If he is otherwise helpful you might try one more session and discuss this, but if he throws it all back on you, look for another therapist with a style more compatible with yours. Good luck with this, I know how hard it is. Not all therapists are helpful or really qualified, and many bring their own serious issues into how they deal with clients.
posted by mermayd at 11:25 AM on January 5, 2012 [1 favorite]

You should maybe when you talk to your therapist next ask him more about his modality, his training, his mentors, his influences. You might find that you're mismatched in style. I have met some analysts in New York who might pull this kind of shit, and I think it's ... questionable, at the very least. Sometimes these folks will say things that are helpful in retrospect but at the moment just feel incredibly unkind. I find it's best to encounter those sorts of practitioners in very small doses. So, time for a new therapist, I'd say.

You might search for someone who practices CBT or DBT. These therapies are about helping you find ways of doing exactly this: "some kind of method or understanding or process where I can stop defeating myself when I feel that part of me taking hold." Worksheets, my friend. Charts. Writing assignments. Homework! All on practicing coping skills or thought restructuring or mindfulness of negative thoughts ... this is not an unreasonable request you're making. This is something that exists and is done and you needn't be ashamed for asking for it.

If you can get your current therapist to be civil with you in your next meeting, you might ask if he knows any CBT or DBT practitioners to whom he could refer you. If you're in NYC, feel free to MeFiMail me for some names and numbers.
posted by brina at 11:26 AM on January 5, 2012

I don't really get how you thing he made it about himself. He was using himself as an example of how the way you interact with people might affect them. It doesn't sound like he meant it personally -- he's just using the handiest example available. Whether you agree with him or not is another story, and that's something to bring up in a session.
posted by hermitosis at 11:36 AM on January 5, 2012

Has your therapist repeatedly given you unsuccessful suggestions to stop self-defeating behavior? That's the first way I can think of to make sense of his reaction. If I were a therapist and I'd been trying to unsuccessfully help a client, and then the client smiled while they asked for yet another suggestion, I might be become frustrated and try a new tactic. A tactic like, "Do you see how you are a powerful person, then?" or something like what he said.

Can you use that reaction to your benefit? Do you think it's really unprofessional and unhelpful? Or is it challenging and exciting to you? Or some combination? If you don't see possibilities at all, then I'd say it's not a good challenge for you. If you do, then it's probably a good thing to latch onto the growth opportunity.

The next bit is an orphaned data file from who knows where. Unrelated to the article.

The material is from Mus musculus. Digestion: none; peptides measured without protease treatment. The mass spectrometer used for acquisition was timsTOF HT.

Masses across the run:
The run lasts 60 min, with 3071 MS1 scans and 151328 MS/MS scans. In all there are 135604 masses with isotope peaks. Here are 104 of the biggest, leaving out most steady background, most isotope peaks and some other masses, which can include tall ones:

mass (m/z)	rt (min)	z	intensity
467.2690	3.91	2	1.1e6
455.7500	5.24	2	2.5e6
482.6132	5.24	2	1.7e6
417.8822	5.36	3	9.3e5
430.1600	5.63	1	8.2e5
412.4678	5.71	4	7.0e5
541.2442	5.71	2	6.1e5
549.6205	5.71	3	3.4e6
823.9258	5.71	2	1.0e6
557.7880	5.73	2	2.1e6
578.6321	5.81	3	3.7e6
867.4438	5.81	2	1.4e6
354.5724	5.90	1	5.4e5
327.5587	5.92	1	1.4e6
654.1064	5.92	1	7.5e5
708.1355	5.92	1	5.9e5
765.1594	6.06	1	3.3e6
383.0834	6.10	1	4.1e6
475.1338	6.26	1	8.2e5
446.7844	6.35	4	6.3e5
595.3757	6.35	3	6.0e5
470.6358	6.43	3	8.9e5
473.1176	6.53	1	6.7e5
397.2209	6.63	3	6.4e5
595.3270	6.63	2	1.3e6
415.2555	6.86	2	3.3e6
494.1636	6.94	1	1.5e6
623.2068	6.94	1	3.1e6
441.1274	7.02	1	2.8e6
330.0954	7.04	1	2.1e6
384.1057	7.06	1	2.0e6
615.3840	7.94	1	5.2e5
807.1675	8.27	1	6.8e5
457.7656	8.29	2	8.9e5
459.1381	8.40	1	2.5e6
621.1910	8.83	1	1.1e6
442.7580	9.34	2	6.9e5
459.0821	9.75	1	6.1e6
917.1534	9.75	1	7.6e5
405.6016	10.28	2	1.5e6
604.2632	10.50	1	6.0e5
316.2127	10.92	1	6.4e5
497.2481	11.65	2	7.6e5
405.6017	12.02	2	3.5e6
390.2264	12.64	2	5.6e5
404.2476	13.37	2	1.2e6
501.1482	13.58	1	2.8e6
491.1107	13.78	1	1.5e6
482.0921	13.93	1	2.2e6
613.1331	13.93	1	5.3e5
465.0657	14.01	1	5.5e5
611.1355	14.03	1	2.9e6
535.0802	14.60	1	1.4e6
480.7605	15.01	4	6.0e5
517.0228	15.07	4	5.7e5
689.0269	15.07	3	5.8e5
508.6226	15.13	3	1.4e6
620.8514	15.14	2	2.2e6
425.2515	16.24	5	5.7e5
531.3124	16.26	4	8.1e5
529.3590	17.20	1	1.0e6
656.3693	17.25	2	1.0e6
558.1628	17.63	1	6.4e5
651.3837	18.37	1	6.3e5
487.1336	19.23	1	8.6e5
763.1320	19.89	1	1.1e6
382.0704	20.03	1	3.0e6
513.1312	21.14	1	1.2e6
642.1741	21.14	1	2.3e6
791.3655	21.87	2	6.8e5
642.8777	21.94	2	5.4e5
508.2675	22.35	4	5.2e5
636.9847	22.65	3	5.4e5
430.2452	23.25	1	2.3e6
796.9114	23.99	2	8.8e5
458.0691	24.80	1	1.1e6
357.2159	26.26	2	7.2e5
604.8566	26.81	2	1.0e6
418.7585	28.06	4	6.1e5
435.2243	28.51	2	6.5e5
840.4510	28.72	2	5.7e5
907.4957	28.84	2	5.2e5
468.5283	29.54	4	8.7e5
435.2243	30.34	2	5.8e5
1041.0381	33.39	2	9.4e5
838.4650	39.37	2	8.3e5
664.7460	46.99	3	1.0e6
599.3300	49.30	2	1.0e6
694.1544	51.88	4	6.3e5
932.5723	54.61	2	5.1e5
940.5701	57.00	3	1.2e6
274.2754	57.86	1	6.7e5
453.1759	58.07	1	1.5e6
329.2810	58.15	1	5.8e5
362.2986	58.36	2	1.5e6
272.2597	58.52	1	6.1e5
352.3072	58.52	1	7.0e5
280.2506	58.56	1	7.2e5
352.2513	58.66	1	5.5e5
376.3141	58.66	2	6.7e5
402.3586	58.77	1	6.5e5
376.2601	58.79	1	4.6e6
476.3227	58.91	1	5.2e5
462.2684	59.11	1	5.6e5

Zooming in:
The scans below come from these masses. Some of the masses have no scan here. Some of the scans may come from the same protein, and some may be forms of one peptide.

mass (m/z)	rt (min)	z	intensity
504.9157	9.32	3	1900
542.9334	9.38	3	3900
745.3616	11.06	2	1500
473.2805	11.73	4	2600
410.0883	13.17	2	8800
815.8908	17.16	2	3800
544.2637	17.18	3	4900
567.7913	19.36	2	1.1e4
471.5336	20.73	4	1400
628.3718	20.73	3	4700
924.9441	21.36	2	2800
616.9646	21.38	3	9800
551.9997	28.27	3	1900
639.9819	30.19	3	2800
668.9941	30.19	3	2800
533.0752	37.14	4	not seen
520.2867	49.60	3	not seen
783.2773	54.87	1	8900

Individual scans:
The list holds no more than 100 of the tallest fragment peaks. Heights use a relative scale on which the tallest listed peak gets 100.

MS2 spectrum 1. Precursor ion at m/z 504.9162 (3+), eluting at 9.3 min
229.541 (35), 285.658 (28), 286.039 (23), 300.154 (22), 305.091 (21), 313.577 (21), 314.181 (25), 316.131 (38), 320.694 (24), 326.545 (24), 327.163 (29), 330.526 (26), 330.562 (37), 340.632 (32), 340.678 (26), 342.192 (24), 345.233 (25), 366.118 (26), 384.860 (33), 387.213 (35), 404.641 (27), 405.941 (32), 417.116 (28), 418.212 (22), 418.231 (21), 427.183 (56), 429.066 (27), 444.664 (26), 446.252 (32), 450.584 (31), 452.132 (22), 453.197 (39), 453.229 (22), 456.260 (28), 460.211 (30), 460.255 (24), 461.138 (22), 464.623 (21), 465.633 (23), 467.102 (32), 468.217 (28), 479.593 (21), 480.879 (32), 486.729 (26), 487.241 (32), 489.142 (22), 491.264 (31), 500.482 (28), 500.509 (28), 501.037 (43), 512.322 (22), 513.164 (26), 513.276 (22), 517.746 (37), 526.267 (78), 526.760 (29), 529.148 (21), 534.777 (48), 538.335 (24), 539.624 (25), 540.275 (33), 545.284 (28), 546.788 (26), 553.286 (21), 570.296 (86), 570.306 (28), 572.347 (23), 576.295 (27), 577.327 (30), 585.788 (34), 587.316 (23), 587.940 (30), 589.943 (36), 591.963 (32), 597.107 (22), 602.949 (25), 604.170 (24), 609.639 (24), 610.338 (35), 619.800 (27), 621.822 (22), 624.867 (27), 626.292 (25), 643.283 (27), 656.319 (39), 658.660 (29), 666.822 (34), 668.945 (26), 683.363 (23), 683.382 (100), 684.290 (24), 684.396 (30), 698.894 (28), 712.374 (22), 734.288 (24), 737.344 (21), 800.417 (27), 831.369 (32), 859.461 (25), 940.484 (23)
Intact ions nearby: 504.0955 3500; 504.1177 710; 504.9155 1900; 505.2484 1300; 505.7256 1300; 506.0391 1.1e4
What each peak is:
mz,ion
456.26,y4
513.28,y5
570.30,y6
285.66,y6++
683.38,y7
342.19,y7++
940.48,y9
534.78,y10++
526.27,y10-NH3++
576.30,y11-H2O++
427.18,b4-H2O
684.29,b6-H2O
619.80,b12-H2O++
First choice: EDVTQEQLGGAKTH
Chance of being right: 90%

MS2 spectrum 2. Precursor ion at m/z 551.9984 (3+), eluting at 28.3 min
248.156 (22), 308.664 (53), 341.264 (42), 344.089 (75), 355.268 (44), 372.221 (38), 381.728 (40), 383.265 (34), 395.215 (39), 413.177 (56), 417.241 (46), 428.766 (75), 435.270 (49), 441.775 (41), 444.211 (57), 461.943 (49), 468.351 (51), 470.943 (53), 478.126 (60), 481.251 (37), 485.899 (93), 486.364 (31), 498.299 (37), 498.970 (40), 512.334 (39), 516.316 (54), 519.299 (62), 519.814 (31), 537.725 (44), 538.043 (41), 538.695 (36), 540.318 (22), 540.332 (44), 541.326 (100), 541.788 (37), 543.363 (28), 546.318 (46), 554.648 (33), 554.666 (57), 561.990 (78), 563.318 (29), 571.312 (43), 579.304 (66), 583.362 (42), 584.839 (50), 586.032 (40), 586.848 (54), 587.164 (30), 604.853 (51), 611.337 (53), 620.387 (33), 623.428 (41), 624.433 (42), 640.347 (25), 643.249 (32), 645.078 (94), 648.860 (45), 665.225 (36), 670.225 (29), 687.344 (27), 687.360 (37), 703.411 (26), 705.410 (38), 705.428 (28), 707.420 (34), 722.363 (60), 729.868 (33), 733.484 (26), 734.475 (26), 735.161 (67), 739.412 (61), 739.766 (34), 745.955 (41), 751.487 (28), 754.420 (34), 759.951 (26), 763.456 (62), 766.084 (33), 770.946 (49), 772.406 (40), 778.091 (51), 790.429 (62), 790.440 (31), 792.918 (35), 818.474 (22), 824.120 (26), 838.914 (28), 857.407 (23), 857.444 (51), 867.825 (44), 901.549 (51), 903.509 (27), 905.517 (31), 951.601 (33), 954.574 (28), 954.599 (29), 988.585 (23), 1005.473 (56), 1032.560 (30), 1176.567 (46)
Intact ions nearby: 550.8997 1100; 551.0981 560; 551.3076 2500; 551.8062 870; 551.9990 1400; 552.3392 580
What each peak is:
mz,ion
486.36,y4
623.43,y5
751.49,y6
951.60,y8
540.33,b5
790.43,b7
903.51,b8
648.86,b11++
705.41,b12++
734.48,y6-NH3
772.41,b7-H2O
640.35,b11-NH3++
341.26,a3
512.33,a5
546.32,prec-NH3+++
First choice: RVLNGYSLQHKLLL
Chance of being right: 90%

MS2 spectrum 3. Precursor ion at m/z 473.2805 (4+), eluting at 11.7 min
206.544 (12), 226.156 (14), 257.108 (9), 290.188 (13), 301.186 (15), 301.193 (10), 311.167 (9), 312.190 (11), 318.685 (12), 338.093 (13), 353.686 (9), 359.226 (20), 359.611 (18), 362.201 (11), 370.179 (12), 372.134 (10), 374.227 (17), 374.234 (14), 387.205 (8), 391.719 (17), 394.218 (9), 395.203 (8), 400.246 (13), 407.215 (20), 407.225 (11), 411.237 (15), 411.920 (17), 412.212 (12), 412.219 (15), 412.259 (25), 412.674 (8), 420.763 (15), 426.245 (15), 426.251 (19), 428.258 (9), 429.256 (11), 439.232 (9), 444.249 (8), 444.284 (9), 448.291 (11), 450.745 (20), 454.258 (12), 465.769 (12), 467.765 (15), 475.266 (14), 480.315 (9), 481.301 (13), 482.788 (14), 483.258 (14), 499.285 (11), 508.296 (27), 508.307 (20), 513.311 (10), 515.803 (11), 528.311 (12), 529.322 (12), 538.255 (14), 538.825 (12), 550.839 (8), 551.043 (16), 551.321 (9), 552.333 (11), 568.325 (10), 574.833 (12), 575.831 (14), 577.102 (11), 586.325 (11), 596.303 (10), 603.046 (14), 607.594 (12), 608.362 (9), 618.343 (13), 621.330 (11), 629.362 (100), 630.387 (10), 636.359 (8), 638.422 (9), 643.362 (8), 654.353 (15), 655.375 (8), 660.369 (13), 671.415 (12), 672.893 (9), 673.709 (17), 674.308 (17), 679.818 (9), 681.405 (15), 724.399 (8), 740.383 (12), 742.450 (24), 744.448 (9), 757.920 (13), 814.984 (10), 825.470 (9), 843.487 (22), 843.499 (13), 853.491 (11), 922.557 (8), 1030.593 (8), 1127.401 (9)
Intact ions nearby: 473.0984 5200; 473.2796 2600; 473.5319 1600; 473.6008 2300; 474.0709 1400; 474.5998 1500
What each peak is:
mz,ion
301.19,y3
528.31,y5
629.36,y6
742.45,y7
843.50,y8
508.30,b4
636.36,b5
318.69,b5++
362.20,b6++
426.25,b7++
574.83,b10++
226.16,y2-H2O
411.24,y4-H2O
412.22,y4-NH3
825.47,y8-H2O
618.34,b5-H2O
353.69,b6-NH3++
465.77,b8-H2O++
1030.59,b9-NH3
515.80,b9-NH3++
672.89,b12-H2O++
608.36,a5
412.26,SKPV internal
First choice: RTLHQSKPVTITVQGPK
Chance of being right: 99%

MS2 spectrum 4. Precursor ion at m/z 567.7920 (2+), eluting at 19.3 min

posted by Elizabeth907 at 11:36 AM on January 5, 2012

Um, this seems like a really inappropriate action on your therapist's part. You expressed a perfectly reasonable goal for therapy, and he responded as if you were asking him to move mountains.

It also sounds like because you are this worked up about the way it went down (much more than the content of what he said), that his style is clearly not working for you. You have to be able to trust your therapist, and I wouldn't be able to trust mine after an incident like that.
posted by Betty's Table at 11:51 AM on January 5, 2012

This sounds like a failure of what psychotherapists call timing, dosage, and tact, which is to say, offering interpretations has to be done very carefully--at a time, in an amount, and in a way that the client can take in. I think it's that, rather than the interpretation (which doesn't sound completely off-base to me, knowing what I know about therapy), that's the problem.

You should talk to him about it. It's entirely possible that he knows he did it poorly and has been thinking about it, too. Therapists make mistakes sometimes. It's whether they can acknowledge those mistakes that matters.
posted by liketitanic at 11:59 AM on January 5, 2012 [1 favorite]

The fact you do not understand what what your therapist said needs to be discussed with your therapist. Seems clear to me, but why you don't understand what he meant needs to be discussed, as well as why you were uncomfortable.
A good therapist should challenge you. If all you want is supportive therapy, maybe you should seek other types of counseling.
posted by provoliminal at 12:02 PM on January 5, 2012

I am not a therapist but I have been in therapy for a long time and unless my therapist and I had previously agreed that it was okay for them to say this kind of thing I would never go back. Because if I'm seeing a therapist for self-defeating (which often includes self-critical) behavior, why would I want them to attack me in the tone of my inner critic? I can do that on my own time.